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[Bug 22723] OfflineAudioContext and ScriptProcessorNodes

From: <bugzilla@jessica.w3.org>
Date: Fri, 19 Jul 2013 21:24:50 +0000
To: public-audio@w3.org
Message-ID: <bug-22723-5429-uK7x1J1N98@http.www.w3.org/Bugs/Public/>

--- Comment #7 from Srikumar Subramanian (Kumar) <srikumarks@gmail.com> ---
(In reply to comment #6)
> (In reply to comment #5)
> > I accidentally hit "save changes" before I got a chance to read what I'd
> > typed. Apologies for the duplication. Here it is, edited -
> > 
> > --
> > I agree with Ehsan here. The only reason it is convenient to have a buffer
> > size specifiable for a script processor node is to tweak it to avoid audio
> > glitching, since (as Ehsan pointed out) we can always code up any delays we
> > require for an application in the onaudioprocess callback. This is not
> > useful for offline processing.
> > --
> I'm just trying to get clarification and more detail on what you mean here,
> since I'm working on a prototype right now.  Maybe this is already clear to
> you, but just wanted to make sure...
> In the general case, a ScriptProcessorNode has *both* input and output data
> and acts as a signal processor.  In order to achieve zero latency, the
> buffer size has to be 128, the same as the rest of the native nodes.  If
> this were not the case, then the .onaudioprocess handler could not be called
> until enough input samples (>128) were buffered (for the .inputBuffer
> attribute of the AudioProcessingEvent), thus introducing a latency.

Understood. To restate in more concrete terms what I said, it would be
acceptable, I think, if script processor nodes created on offline audio
contexts supported *only* buffer durations of 128 and threw an exception for
other values. It would also be acceptable if implementations simply ignore the
requested buffer size in this case and always used 128. 

The notion of "latency" in this context may need some clarification and it is
perhaps better to just translate this term as "delay in a signal path". If the
script node's output is piped through some processing that gets fed back into
the script node, then it won't (obviously) see the effect of its output until
it actually generates it. There would therefore be a (minimum) delay of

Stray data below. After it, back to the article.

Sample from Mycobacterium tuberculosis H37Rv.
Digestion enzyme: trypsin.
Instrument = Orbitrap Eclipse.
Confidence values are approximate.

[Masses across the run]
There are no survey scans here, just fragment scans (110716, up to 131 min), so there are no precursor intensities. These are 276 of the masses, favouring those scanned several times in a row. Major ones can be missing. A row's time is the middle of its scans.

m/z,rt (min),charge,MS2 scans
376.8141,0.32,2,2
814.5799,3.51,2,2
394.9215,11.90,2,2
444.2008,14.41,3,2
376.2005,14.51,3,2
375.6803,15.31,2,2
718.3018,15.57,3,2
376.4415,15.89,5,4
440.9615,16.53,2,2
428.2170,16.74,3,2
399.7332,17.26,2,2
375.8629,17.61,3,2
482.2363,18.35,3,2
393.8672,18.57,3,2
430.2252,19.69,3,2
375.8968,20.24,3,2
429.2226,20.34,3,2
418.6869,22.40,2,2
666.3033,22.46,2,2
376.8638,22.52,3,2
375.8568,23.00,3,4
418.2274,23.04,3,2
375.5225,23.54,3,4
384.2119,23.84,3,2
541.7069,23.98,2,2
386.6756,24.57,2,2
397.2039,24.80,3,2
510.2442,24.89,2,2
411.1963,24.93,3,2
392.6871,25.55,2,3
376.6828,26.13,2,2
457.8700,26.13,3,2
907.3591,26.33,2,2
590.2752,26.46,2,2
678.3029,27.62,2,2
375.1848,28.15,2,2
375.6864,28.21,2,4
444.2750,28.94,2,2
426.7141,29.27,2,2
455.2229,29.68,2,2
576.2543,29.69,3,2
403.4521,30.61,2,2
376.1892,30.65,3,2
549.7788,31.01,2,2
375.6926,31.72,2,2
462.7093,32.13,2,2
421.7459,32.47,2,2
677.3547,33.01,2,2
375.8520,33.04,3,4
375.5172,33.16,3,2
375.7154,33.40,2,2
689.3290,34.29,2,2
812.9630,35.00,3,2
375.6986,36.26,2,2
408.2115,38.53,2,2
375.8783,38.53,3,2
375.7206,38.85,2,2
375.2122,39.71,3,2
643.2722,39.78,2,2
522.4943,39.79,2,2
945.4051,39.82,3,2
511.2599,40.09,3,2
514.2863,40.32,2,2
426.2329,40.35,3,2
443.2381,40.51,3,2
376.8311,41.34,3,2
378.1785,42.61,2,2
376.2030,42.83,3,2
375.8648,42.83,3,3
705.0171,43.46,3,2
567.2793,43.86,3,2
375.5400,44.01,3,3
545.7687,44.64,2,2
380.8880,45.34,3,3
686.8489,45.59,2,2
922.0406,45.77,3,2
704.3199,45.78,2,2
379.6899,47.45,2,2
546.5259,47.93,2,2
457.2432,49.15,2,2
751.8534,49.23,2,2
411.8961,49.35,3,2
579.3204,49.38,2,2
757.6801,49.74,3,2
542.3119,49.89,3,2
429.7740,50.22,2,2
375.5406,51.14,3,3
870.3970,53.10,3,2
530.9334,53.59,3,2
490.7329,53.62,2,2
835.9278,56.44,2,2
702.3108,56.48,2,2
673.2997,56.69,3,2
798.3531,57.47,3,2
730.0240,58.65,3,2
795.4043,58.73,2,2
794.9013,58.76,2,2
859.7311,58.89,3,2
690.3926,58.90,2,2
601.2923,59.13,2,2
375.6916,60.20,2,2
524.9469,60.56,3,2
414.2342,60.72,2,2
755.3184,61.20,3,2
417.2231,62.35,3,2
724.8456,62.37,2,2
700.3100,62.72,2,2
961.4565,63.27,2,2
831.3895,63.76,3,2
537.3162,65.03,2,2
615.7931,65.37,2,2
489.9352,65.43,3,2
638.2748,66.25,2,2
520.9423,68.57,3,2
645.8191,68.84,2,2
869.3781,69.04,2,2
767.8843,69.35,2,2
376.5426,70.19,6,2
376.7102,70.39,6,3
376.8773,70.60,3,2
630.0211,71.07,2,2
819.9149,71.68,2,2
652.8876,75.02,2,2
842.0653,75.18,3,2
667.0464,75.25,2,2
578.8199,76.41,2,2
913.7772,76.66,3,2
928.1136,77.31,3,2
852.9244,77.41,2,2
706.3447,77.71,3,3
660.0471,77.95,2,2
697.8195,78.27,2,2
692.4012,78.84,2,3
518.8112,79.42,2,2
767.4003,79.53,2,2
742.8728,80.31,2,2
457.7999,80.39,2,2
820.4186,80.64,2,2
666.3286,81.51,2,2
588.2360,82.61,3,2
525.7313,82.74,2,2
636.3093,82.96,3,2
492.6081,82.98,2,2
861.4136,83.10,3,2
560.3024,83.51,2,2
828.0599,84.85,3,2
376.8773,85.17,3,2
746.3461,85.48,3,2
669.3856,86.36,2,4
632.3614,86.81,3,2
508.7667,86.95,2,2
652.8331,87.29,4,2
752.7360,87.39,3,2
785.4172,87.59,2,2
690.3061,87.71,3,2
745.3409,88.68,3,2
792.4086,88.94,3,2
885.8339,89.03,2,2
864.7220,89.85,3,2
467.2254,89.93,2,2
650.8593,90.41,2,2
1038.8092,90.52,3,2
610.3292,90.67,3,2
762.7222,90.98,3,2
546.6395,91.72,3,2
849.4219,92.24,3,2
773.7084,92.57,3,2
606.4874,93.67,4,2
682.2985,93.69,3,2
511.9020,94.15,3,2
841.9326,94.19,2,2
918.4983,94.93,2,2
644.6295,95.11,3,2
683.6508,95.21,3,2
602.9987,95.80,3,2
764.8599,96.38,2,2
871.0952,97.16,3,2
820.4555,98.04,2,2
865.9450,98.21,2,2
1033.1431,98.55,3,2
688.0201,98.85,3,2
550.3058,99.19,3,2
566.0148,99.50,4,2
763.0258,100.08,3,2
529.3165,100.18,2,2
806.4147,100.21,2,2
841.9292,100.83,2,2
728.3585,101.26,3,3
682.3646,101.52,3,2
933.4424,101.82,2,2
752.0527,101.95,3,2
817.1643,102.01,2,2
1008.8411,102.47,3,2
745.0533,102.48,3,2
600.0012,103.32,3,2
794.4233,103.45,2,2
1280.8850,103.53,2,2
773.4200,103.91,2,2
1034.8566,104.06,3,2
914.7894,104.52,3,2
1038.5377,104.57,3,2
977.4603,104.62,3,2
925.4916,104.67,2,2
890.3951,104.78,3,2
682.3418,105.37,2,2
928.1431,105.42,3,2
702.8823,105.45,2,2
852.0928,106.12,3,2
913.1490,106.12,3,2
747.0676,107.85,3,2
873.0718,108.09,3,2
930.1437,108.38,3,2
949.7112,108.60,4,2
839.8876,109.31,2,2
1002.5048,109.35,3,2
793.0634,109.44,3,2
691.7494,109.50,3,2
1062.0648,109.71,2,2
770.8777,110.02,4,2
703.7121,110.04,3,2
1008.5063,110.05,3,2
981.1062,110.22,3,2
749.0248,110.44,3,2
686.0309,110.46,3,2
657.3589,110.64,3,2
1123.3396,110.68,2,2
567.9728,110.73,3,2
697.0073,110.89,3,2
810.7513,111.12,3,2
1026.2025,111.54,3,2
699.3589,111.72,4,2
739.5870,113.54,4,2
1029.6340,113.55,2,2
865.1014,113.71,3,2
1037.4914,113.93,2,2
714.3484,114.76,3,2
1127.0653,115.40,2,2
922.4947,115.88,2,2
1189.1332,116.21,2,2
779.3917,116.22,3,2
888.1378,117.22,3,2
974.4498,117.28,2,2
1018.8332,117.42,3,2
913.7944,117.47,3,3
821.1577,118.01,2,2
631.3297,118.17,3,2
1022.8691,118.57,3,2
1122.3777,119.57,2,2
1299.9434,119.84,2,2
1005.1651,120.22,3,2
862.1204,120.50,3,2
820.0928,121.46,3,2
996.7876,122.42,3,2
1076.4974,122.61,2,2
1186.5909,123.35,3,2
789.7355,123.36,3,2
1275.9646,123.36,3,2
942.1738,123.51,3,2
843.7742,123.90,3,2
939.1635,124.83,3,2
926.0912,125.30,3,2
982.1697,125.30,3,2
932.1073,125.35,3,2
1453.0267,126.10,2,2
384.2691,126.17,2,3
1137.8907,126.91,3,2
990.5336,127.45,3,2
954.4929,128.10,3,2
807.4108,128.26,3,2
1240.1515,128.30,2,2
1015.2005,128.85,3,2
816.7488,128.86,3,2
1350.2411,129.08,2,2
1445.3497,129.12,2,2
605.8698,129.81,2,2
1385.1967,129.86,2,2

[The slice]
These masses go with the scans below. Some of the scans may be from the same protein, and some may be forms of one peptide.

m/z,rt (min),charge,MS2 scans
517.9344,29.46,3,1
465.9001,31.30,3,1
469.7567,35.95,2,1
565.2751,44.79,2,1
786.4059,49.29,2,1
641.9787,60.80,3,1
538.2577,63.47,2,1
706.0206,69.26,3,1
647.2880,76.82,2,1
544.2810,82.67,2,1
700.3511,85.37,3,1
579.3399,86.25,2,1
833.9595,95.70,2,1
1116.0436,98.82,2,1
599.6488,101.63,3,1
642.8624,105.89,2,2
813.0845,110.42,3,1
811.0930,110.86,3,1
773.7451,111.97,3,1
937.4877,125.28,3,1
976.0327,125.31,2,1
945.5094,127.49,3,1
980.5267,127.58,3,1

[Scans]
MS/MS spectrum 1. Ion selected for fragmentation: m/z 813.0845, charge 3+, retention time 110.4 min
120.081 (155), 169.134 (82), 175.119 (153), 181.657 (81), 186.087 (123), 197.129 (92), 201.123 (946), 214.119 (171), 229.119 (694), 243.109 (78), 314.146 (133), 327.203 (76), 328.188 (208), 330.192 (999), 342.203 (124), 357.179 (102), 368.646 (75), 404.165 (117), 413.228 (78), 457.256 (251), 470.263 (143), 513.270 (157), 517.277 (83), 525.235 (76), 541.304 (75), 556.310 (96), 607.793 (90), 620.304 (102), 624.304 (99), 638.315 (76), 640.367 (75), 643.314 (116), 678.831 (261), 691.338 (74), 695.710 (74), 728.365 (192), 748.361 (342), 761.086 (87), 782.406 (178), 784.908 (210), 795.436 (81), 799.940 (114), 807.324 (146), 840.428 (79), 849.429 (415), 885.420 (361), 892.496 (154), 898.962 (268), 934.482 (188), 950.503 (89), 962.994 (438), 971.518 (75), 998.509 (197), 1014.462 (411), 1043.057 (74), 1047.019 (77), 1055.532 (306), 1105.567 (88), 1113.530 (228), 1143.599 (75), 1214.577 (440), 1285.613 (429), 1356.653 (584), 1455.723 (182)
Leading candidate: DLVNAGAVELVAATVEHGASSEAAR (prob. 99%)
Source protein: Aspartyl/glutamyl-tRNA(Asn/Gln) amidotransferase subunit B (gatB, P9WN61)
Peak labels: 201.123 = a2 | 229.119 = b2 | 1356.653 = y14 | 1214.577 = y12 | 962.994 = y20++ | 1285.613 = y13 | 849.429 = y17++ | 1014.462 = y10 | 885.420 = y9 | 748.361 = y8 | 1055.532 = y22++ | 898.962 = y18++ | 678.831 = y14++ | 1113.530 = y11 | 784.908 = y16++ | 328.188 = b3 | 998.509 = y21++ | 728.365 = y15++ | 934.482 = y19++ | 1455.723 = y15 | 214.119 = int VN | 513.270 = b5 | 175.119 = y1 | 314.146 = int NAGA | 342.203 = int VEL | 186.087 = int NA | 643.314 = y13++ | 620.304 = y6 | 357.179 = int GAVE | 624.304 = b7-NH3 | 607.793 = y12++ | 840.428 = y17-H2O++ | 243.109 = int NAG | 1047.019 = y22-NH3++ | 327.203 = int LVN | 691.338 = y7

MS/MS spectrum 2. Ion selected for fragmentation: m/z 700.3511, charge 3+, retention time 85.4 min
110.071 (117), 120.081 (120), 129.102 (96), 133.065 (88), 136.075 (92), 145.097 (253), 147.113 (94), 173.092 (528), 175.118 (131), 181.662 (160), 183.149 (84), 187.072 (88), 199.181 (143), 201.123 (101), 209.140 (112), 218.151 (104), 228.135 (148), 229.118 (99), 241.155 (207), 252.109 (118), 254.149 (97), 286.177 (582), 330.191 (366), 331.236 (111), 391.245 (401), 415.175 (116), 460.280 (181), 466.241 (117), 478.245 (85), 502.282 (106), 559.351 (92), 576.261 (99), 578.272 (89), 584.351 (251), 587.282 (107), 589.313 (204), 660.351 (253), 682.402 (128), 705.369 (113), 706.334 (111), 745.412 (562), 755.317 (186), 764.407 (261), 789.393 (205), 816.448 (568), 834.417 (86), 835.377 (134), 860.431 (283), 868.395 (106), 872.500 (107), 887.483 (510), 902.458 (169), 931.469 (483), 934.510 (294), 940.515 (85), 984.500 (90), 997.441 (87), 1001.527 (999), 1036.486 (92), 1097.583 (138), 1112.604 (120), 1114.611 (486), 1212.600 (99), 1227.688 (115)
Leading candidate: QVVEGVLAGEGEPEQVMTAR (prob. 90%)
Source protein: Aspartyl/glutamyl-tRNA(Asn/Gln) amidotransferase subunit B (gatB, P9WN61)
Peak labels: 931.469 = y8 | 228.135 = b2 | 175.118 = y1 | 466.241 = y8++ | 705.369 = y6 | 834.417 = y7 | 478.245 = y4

BUFFER_LENGTH samples before it gets to see its output signal on its input pin.
In the absence of feedback, there need be no "latency" at all.

Consider this simple graph: 

    source ----> script-node --------> destination
       |                                   ^
       |                                   |
       \----> some filter node ------------/

Suppose the script node has a buffer size of 1024 set (= 128*8). The script
node will produce output only once every 8 blocks. If for any block the
destination node does not receive audio on one or more of its inputs, it
*could* buffer the others until it has some audio from all of its inputs before
proceeding to mix them (partial mix downs would be an optimization). If this
were the destination's behaviour, then there would be no *audible* signal delay
in the script node's path and this graph would effectively behave as though its
block size was set to 1024 and not 128 (except for k-rate animated parameters
which will update more frequently for the native nodes).

If every node used this "wait for all inputs before running" logic, then script
nodes with buffer sizes greater than 128 need not impose a delay in their
signal paths. However, such a script node now imposes a memory cost
proportional to its buffer length (minus 128) on all multi-input nodes
immediately dependent on its output (ex: a channel muxer will have to buffer
all other inputs until it gets some from a script node connected to one of its

A simple way to avoid such additional "invisible" memory costs and the
additional buffering logic is to only support the native block size of 128 for
script nodes.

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Received on Friday, 19 July 2013 21:24:51 UTC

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